Storing implements: Kubota Review  -- Kubota Tractors Discussion Forum and Review Storing implements: Kubota Review -- Kubota Tractors Discussion Forum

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 01-15-2004, 11:49 Post: 74060
DPWeston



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Location: Redmond, Washington, vacation home in Winthrop, Washington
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 Storing implements

I'm a novice tractor owner (haven't even taken delivery yet) and have a couple of pretty basic questions. I'm taking delivery of my new L3830 w/FEL in a couple of weeks, along with a front blade, rear blade, box blade, liftable harrow and rock rake. I don't (yet) have a barn or other covered storage and there's snow on the ground.

1. What would you recommend I do to prepare an area for the implements to insure I can attach/detach them given their weight and size?

2. How do you get liquid into the rear tires (for ballast)? Do you leave it in permanently?

3. Does the fiberglass canopy work with the foldable ROPS?

Thanks, this forum's been unbelievably valuable on learning tractoring.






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 01-15-2004, 11:57 Post: 74062
Art White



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 Storing implements

Just to set them on a 2x4 so they don't also freeze into the ground is good. The filled tires normally are left that way all the time. That is a plus of cast weights as they can be removed. The canopy will work on the foldable rops.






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 01-15-2004, 13:05 Post: 74070
yooperpete
2004-01-15 00:00:00
Post: 74070
 Storing implements

You need special equipment to get your tires loaded. Ask your dealer if they do it or ask them who does it in your area.

Leave your car or truck outside and park the tractor in your garage if at all possible. Usually you will need to fold the ROPS to get it inside unless you have a tall door. Most of the tops are attached to the ROPS. Am assuming it is somewhat heavy. I hate canopies. If it is a full cab it is ok. I always feel cold because you are in the shade. Was always taught, if it is raining out it is time to quite for the day (you don't cut wet grass or move wet dirt & a little snow won't hurt).

Blocking up the implements like Art said is good. I also cover them with a tarp leaving some space for air to circulate. That keeps rain and snow off but can allow condensation to dry off with changes in humidity.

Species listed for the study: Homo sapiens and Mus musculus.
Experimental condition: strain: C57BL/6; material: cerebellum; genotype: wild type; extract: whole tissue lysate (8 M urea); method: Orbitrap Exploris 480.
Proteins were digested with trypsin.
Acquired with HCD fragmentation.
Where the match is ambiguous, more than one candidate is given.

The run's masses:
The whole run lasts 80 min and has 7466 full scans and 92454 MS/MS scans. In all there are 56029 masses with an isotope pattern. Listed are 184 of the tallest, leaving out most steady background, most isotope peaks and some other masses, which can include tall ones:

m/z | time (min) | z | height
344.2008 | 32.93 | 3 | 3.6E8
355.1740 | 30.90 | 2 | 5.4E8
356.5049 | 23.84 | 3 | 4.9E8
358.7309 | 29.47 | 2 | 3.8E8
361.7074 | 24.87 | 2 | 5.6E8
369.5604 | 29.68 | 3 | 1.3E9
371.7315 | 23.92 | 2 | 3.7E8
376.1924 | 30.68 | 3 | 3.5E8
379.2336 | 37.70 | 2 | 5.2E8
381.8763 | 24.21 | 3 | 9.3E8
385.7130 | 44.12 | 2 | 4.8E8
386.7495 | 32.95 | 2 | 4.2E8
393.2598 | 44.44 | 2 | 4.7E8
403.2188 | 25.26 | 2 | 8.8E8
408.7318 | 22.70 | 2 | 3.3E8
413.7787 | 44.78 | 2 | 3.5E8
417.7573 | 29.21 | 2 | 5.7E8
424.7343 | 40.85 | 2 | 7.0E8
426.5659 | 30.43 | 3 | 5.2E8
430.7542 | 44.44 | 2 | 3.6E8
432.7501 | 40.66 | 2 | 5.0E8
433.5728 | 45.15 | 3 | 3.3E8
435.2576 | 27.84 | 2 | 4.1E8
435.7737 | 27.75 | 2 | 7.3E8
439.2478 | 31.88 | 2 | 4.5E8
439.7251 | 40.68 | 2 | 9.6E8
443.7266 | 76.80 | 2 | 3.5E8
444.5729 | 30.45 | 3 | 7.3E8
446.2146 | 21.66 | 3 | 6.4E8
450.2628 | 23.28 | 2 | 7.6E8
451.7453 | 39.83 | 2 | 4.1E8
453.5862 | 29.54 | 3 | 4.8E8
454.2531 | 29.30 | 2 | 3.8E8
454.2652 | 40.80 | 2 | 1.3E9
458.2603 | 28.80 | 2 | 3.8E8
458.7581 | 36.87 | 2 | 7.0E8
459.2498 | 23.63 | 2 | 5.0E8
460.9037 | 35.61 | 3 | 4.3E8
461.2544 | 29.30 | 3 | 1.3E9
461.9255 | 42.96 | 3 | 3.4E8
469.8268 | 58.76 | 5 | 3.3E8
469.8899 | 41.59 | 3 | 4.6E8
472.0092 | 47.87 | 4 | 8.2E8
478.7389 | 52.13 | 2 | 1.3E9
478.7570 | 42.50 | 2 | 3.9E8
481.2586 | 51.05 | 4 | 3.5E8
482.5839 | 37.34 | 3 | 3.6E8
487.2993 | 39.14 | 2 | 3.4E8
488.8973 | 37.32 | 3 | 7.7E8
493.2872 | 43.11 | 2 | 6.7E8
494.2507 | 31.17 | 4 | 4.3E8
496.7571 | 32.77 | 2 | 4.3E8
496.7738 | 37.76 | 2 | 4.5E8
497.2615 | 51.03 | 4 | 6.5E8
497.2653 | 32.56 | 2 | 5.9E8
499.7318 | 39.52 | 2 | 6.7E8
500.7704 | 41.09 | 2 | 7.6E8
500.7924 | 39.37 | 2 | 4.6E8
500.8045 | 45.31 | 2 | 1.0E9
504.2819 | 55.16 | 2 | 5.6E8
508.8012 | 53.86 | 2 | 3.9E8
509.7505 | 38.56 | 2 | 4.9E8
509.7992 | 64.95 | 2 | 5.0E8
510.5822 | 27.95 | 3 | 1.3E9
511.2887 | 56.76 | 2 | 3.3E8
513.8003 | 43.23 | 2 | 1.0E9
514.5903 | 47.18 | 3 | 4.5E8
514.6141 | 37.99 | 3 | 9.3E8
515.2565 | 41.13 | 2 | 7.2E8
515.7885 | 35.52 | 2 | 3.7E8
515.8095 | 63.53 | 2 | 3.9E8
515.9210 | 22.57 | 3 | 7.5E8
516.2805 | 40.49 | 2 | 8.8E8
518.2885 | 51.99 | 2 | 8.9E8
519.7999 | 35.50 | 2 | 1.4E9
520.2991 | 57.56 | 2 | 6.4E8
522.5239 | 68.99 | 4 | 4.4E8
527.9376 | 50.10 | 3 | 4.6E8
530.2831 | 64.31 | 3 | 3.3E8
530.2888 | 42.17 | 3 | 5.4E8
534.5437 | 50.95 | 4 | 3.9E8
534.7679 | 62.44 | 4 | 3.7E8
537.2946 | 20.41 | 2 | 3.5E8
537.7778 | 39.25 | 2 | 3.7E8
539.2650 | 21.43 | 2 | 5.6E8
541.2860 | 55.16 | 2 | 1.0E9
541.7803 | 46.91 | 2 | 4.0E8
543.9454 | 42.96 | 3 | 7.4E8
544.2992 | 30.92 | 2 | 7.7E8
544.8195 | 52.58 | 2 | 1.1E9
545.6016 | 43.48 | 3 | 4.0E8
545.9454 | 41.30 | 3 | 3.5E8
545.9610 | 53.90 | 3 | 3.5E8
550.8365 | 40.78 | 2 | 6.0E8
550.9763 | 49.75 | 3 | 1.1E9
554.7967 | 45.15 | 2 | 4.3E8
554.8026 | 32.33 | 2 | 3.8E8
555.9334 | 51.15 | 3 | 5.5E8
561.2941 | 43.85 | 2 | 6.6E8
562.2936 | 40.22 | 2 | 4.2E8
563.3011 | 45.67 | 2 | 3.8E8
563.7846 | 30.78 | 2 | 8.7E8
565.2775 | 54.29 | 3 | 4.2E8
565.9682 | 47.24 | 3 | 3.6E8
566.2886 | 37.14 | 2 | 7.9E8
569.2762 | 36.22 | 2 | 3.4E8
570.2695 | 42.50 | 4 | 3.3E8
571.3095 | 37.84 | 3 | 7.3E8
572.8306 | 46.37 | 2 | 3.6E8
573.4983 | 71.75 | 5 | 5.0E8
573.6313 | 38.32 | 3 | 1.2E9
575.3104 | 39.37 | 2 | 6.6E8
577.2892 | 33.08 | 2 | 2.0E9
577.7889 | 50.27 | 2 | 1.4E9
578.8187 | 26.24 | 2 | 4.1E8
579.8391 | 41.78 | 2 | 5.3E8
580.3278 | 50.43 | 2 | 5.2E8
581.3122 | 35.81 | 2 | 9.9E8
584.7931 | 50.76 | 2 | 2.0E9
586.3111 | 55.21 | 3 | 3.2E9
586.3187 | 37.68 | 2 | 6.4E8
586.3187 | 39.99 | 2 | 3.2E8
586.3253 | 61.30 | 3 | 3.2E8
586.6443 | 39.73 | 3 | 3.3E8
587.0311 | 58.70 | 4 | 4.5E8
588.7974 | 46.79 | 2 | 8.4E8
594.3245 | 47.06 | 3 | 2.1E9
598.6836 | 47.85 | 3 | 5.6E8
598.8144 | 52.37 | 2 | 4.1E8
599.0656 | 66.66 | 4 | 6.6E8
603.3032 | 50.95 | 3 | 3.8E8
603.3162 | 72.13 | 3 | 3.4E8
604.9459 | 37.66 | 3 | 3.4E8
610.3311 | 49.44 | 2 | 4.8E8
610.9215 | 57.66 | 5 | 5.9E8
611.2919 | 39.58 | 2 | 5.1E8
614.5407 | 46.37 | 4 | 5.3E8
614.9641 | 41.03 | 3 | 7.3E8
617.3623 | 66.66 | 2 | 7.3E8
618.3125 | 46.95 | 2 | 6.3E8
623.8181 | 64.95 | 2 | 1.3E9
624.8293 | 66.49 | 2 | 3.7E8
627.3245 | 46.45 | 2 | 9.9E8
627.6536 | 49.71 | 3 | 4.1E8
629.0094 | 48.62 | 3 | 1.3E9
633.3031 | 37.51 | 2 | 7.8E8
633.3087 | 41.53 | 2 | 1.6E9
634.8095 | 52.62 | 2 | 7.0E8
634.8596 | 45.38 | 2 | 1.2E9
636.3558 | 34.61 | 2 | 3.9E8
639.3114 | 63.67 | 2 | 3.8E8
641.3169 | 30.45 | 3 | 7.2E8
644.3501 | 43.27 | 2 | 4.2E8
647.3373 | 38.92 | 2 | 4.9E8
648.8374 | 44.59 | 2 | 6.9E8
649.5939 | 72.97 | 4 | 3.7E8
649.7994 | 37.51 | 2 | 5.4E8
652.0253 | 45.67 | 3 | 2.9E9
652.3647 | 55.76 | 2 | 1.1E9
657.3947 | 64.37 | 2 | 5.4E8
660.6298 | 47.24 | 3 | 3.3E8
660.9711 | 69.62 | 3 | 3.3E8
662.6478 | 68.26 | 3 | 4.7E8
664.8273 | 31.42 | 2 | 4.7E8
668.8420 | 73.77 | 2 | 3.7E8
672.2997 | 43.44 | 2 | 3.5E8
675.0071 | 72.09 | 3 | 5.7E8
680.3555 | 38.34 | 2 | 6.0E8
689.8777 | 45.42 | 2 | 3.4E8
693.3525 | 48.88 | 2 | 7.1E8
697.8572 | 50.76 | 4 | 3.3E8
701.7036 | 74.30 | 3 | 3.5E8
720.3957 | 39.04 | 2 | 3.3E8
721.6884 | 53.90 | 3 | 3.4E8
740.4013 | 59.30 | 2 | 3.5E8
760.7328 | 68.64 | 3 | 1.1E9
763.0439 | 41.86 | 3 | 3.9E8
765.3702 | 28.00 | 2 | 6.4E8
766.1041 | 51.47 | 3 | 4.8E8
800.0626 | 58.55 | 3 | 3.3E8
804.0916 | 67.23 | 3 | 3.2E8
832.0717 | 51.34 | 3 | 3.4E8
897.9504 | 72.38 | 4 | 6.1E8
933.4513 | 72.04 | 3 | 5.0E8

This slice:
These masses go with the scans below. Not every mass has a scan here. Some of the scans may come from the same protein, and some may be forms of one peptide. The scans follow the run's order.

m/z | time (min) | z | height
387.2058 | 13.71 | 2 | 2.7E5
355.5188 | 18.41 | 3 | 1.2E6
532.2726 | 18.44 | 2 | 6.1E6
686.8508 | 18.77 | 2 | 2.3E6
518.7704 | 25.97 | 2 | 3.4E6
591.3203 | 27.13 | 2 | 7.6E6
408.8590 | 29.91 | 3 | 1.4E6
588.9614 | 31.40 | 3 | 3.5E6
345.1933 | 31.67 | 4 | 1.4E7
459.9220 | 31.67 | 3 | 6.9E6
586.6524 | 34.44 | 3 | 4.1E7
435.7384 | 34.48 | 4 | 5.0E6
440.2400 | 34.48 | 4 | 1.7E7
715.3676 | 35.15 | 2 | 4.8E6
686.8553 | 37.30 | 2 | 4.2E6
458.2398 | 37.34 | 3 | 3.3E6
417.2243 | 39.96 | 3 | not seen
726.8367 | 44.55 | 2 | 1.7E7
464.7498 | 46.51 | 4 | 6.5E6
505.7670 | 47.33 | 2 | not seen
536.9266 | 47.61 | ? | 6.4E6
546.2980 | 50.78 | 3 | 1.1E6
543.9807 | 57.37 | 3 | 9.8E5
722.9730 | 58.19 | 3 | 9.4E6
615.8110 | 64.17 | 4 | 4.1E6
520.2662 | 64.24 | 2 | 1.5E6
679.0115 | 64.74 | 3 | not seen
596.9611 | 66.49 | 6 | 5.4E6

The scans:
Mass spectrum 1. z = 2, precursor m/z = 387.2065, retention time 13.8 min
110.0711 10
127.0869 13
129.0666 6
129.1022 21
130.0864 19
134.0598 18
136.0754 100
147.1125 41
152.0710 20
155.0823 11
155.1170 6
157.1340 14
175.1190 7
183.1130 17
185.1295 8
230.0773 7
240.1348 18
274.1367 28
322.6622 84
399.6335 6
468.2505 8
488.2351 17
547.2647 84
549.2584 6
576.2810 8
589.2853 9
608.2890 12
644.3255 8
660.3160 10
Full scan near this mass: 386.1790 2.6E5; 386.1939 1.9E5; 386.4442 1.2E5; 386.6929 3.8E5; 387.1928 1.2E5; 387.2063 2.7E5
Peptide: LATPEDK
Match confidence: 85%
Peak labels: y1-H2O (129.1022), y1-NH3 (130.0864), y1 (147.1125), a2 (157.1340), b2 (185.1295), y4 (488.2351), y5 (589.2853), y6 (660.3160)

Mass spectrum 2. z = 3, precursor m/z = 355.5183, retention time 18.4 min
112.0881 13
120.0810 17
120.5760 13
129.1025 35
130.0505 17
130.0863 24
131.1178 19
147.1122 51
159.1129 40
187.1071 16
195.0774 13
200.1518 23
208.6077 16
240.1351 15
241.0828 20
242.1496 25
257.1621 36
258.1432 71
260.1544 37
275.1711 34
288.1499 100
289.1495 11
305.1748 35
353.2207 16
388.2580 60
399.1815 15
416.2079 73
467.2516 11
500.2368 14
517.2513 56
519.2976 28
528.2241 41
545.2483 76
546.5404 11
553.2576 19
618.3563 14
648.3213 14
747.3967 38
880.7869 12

If you can't keep the tractor inside, cover it with a tarp also. Particularly the ball-valve of your loader controls. It is more susceptible to moisture than any other component of the tractor. If you have any implements with cylinder rods extended, spray them with a rust inhibitor. Although cylinder rods are generally chrome plated, they will eventually pit and screw-up the rod seals.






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 01-15-2004, 13:44 Post: 74075
itsgottobegreen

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 Storing implements

You don't need special equipment. I know you need a pump to fill the tires. But when i took the tires to a shop they just broke the upper bead. Poured in the water and anitfreeze, filled it with air and charged me $75. I could have done that for $20 my ----ing self. So take the tire off the tractor, lay it on its side. Bleed off the air, break the bead with a sledge hammer. Pour a 4 to 1 mix of water to antifreeze(don't fill the tire over 75% with the mix), refill the tire with air.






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 01-15-2004, 15:28 Post: 74086
yooperpete
2004-01-15 00:00:00
Post: 74086
 Storing implements

That is another way of doing it that I had not thought of. I've used the other stuff (Cloride) and they pump it in through the valve stem. The tire guy comes to the farm and pumps it in or out. My stem rusted out on one of my MF135 wheels after about 25 years.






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 01-16-2004, 05:28 Post: 74122
TomG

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 Storing implements

Green's way sounds like it would work and seems a pretty good idea particularly for people with strong backs. If the tire is fair sized, remounting a loaded one that's laying on the ground may more than some owners want to tackle.

I think there are inexpensive valve stem adapters that can be used with hand-drill motor pumps to load tires while they're on the tractor. I can't say how well this gadgetry works since I don't use loaded tires.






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 01-16-2004, 06:46 Post: 74127
kubotaguy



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 Storing implements

My old man had a Massey Ferguson TO20 and we had to replace the wheel where the calcium chloride ate through it. We drained the tire our selves and re-filled it our selves. It took quite a while but it was possible. We just used a tube and put it inside the valve stem. I wouldn't reccomend it because of the time but it can be done.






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Discussion Boards > Active Subjects > Messages as Posted > Kubota Review Forum

Thread 74060 Filter by Poster:
Art White 1 | DPWeston 1 | itsgottobegreen 1 | kubotaguy 1 | TomG 1 | yooperpete 2 |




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